Balonne ShireEconomic profile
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Balonne Shire

About the area

Name origin

Balonne Shire is named after the Balonne River, which is thought to be named from an Aboriginal word meaning “water or running stream”.

Location and boundaries

Balonne Shire is located in south-west Queensland, between 400 and 600 kilometres south-west of the Brisbane CBD. Balonne Shire is bounded by the Maranoa Regional Council area in the north, the Western Downs Regional Council area and the Goondiwindi Regional Council area in the east, the New South Wales border in the south, and Paroo Shire in the west.

Included areas

Balonne Shire includes the localities of Bollon, Dirranbandi, Flinton (part), Hebel, Mungindi (part), St George and Thallon.

Land use

Balonne Shire is a predominantly rural area, with several small townships. Most of the population lives in the main township of St George and the smaller townships of Bollon, Dirranbandi, Hebel, Mungindi and Thallon. The Shire encompasses a total land area of over 31,000 square kilometres. Rural land is used largely for agriculture, particularly cotton and wheat growing and sheep and cattle grazing, with horticulture (fruit and vegetable growing) also being an important industry.

Transport

Balonne Shire is served by the Balonne Highway, the Barwon Highway, the Carnarvon Highway, the Castlereagh Highway and the Moonie Highway.

Settlement history

European settlement dates from the 1840s, with land used mainly for sheep and cattle grazing. Growth took place during the late 1800s when several small townships were established. Expansion continued during the early 1900s, aided by the opening of the railway line in 1913. The most significant development took place in the post-war years, with the population of the Shire rising from about 3,300 in 1933 to about 4,000 in 1947, then to about 6,100 in 1961. The St George irrigation system was developed during the 1950s, then extended in 1967 to include the construction of Beardmore Dam, and extended again in 1972 to include Jack Taylor Weir. These developments in irrigation facilitated the development of cotton growing and horticultural industries. The population declined from the late 1960s, falling to about 5,400 in 1971, and then to about 4,700 in 1981. The population fluctuated slightly from the early 1990s, rising and falling slightly between each Census period as dwelling occupancy rates rose and fell, with the population declining slightly overall, falling from about 5,100 in 1991 to about 4,900 in 2011.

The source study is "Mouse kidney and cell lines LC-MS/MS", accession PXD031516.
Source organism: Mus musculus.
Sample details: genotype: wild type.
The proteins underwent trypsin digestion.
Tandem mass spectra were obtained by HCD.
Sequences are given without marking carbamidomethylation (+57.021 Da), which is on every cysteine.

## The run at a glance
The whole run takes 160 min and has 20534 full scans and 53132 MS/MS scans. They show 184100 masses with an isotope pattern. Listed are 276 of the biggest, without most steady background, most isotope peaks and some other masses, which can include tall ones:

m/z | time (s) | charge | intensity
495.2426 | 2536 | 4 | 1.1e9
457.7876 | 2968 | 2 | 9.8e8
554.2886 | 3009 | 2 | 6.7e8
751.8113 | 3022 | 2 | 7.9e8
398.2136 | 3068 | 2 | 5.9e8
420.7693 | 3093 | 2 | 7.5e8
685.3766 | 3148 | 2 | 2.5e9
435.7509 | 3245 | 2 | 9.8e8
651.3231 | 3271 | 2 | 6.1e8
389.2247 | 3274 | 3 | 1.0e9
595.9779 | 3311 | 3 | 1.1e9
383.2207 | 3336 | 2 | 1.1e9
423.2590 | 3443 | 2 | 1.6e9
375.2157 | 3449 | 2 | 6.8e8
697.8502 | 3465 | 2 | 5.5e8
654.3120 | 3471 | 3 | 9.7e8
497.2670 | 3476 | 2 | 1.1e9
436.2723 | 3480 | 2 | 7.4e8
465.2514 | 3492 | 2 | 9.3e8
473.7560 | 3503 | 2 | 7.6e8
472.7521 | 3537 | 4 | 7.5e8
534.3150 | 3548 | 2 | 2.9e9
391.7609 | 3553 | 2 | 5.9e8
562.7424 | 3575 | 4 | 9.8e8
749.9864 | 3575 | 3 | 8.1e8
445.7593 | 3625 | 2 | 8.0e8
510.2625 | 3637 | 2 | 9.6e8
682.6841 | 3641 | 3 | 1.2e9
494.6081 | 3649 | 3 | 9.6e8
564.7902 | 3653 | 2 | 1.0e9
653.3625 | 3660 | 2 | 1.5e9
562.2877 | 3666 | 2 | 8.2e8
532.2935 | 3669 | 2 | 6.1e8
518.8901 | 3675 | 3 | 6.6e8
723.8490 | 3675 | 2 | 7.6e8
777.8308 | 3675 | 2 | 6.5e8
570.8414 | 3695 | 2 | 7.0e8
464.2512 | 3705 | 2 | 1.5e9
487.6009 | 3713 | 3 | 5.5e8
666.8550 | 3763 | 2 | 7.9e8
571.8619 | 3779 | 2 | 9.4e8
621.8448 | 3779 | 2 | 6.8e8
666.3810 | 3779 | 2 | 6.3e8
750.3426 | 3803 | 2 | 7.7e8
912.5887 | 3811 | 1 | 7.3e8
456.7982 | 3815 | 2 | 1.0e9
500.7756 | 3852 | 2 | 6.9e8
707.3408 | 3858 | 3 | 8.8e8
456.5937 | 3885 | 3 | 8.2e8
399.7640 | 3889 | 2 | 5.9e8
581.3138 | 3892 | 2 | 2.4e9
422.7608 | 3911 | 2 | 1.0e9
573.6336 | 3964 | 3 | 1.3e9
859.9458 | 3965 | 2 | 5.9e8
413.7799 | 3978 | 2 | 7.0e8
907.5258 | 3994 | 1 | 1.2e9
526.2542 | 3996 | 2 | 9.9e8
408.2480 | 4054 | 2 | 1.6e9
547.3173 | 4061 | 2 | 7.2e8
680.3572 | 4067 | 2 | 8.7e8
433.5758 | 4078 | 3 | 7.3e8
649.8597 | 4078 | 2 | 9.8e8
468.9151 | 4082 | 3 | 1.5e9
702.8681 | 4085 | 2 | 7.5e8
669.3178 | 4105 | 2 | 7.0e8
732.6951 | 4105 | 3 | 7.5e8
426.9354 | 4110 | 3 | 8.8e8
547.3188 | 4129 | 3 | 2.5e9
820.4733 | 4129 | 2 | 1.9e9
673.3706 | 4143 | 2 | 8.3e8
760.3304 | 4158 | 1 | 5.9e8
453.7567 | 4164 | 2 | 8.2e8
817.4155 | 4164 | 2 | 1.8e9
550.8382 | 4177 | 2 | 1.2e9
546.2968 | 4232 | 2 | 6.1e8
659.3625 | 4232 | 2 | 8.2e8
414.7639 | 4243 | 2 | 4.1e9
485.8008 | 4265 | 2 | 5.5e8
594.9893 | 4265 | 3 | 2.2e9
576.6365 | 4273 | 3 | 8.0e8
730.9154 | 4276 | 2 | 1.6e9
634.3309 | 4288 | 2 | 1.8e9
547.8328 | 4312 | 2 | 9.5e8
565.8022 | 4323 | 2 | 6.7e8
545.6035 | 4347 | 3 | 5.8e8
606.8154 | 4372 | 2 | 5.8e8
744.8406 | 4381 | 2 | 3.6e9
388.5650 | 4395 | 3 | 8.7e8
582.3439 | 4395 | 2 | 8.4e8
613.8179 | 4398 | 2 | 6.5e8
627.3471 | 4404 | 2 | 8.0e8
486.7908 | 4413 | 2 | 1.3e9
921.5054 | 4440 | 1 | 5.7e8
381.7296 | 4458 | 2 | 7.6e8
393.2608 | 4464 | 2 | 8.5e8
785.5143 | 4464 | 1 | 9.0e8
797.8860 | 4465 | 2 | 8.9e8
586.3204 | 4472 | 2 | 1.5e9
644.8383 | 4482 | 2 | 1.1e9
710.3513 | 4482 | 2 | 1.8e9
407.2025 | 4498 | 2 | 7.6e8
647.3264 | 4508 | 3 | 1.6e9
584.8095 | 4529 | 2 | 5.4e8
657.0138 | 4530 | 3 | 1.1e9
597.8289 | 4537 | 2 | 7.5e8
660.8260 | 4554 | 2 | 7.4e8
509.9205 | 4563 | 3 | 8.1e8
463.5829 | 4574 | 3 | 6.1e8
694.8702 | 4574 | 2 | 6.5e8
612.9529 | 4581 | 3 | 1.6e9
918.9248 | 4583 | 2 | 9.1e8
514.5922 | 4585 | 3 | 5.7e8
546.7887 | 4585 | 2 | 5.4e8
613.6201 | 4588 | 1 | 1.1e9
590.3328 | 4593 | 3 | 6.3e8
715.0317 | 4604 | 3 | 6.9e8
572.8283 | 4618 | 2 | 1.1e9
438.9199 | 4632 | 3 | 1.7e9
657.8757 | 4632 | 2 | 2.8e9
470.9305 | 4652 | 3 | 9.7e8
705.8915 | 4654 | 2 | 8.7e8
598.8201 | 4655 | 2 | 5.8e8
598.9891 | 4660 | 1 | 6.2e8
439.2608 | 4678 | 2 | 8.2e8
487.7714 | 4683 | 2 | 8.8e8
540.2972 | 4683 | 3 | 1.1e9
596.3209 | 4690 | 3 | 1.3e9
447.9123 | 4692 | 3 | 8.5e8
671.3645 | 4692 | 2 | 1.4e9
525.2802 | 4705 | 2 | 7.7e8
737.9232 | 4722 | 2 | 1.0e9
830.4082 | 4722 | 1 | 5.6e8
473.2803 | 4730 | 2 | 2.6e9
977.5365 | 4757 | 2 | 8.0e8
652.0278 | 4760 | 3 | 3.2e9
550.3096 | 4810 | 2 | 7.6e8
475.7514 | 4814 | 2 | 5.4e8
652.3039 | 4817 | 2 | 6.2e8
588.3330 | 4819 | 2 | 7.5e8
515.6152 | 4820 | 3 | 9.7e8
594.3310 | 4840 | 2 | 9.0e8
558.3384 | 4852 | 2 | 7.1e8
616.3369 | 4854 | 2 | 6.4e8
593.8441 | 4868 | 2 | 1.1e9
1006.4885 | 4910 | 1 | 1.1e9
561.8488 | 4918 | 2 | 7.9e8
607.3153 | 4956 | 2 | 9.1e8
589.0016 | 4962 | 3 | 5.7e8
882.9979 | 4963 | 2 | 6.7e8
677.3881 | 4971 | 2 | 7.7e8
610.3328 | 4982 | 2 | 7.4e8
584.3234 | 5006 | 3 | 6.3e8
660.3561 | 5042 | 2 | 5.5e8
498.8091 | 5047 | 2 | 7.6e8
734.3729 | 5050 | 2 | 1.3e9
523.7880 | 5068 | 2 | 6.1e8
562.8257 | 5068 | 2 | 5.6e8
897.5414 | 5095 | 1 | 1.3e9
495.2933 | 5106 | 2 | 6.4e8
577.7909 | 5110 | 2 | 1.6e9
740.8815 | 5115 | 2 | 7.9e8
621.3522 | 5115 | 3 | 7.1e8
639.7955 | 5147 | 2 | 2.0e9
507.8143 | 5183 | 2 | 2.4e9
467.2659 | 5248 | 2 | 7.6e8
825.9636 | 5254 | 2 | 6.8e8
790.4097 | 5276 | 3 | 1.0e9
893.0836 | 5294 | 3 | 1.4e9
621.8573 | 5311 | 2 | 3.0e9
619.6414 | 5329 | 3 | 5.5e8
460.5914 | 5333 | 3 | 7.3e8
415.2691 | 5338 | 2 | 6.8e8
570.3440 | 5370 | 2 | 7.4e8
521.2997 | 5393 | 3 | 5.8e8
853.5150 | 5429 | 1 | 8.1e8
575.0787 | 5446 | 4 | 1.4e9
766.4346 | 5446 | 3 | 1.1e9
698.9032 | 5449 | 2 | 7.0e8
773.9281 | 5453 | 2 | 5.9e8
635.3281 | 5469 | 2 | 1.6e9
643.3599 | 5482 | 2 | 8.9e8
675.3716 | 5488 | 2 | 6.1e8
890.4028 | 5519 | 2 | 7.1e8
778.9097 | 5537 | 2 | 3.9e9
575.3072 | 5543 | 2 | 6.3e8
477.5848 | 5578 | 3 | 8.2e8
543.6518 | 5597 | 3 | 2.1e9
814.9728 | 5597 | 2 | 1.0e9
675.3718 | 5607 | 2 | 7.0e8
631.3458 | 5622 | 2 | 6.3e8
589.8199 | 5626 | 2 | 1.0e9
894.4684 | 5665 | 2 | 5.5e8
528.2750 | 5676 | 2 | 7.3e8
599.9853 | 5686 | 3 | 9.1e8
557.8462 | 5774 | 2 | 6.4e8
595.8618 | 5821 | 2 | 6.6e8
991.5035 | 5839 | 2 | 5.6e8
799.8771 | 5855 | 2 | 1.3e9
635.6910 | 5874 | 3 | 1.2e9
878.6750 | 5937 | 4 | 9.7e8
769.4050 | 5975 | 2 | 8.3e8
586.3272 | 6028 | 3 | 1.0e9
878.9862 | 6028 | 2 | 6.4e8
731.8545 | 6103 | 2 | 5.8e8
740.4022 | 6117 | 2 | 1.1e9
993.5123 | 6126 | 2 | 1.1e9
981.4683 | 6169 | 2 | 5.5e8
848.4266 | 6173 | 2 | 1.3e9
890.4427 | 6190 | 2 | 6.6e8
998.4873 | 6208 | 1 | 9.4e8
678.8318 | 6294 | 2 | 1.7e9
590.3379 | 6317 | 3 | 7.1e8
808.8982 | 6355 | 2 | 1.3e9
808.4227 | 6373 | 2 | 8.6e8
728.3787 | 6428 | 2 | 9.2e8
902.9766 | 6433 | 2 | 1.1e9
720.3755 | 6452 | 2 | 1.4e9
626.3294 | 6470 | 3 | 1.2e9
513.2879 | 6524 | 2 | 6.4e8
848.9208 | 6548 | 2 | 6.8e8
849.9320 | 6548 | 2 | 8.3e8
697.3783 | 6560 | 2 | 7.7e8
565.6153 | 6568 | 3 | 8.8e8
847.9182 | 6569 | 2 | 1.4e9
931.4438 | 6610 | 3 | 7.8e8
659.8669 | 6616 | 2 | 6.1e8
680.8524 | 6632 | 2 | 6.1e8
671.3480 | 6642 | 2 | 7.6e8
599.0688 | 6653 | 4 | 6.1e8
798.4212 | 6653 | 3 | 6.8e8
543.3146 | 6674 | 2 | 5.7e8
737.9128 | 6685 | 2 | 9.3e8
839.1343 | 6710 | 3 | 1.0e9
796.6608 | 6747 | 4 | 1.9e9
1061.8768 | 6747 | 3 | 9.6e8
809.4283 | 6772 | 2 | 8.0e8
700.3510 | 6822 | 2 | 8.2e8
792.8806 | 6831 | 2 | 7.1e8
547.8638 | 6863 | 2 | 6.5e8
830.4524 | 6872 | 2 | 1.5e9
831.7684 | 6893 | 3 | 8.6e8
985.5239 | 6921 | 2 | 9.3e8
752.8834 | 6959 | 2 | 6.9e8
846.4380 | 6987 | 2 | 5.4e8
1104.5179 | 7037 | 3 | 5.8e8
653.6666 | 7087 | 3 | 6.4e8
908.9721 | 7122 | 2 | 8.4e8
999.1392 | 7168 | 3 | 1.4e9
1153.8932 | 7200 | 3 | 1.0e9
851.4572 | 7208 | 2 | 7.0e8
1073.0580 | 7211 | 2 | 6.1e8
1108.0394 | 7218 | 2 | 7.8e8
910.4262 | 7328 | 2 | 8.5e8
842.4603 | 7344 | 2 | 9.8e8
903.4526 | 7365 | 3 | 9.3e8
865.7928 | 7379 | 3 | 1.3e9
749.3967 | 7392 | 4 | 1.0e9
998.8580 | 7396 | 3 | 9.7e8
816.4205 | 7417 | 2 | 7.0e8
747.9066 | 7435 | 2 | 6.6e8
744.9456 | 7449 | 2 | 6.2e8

Indigenous background

The original inhabitants of Balonne Shire were the Kamilaroi Aboriginal people.

Regional labour force

The Balonne Shire labour force region is defined by an area in which a significant percentage of workers travelled into the Balonne Shire to work at the 2011 Census. Details of this calculation and a list of areas included can be found in the data notes.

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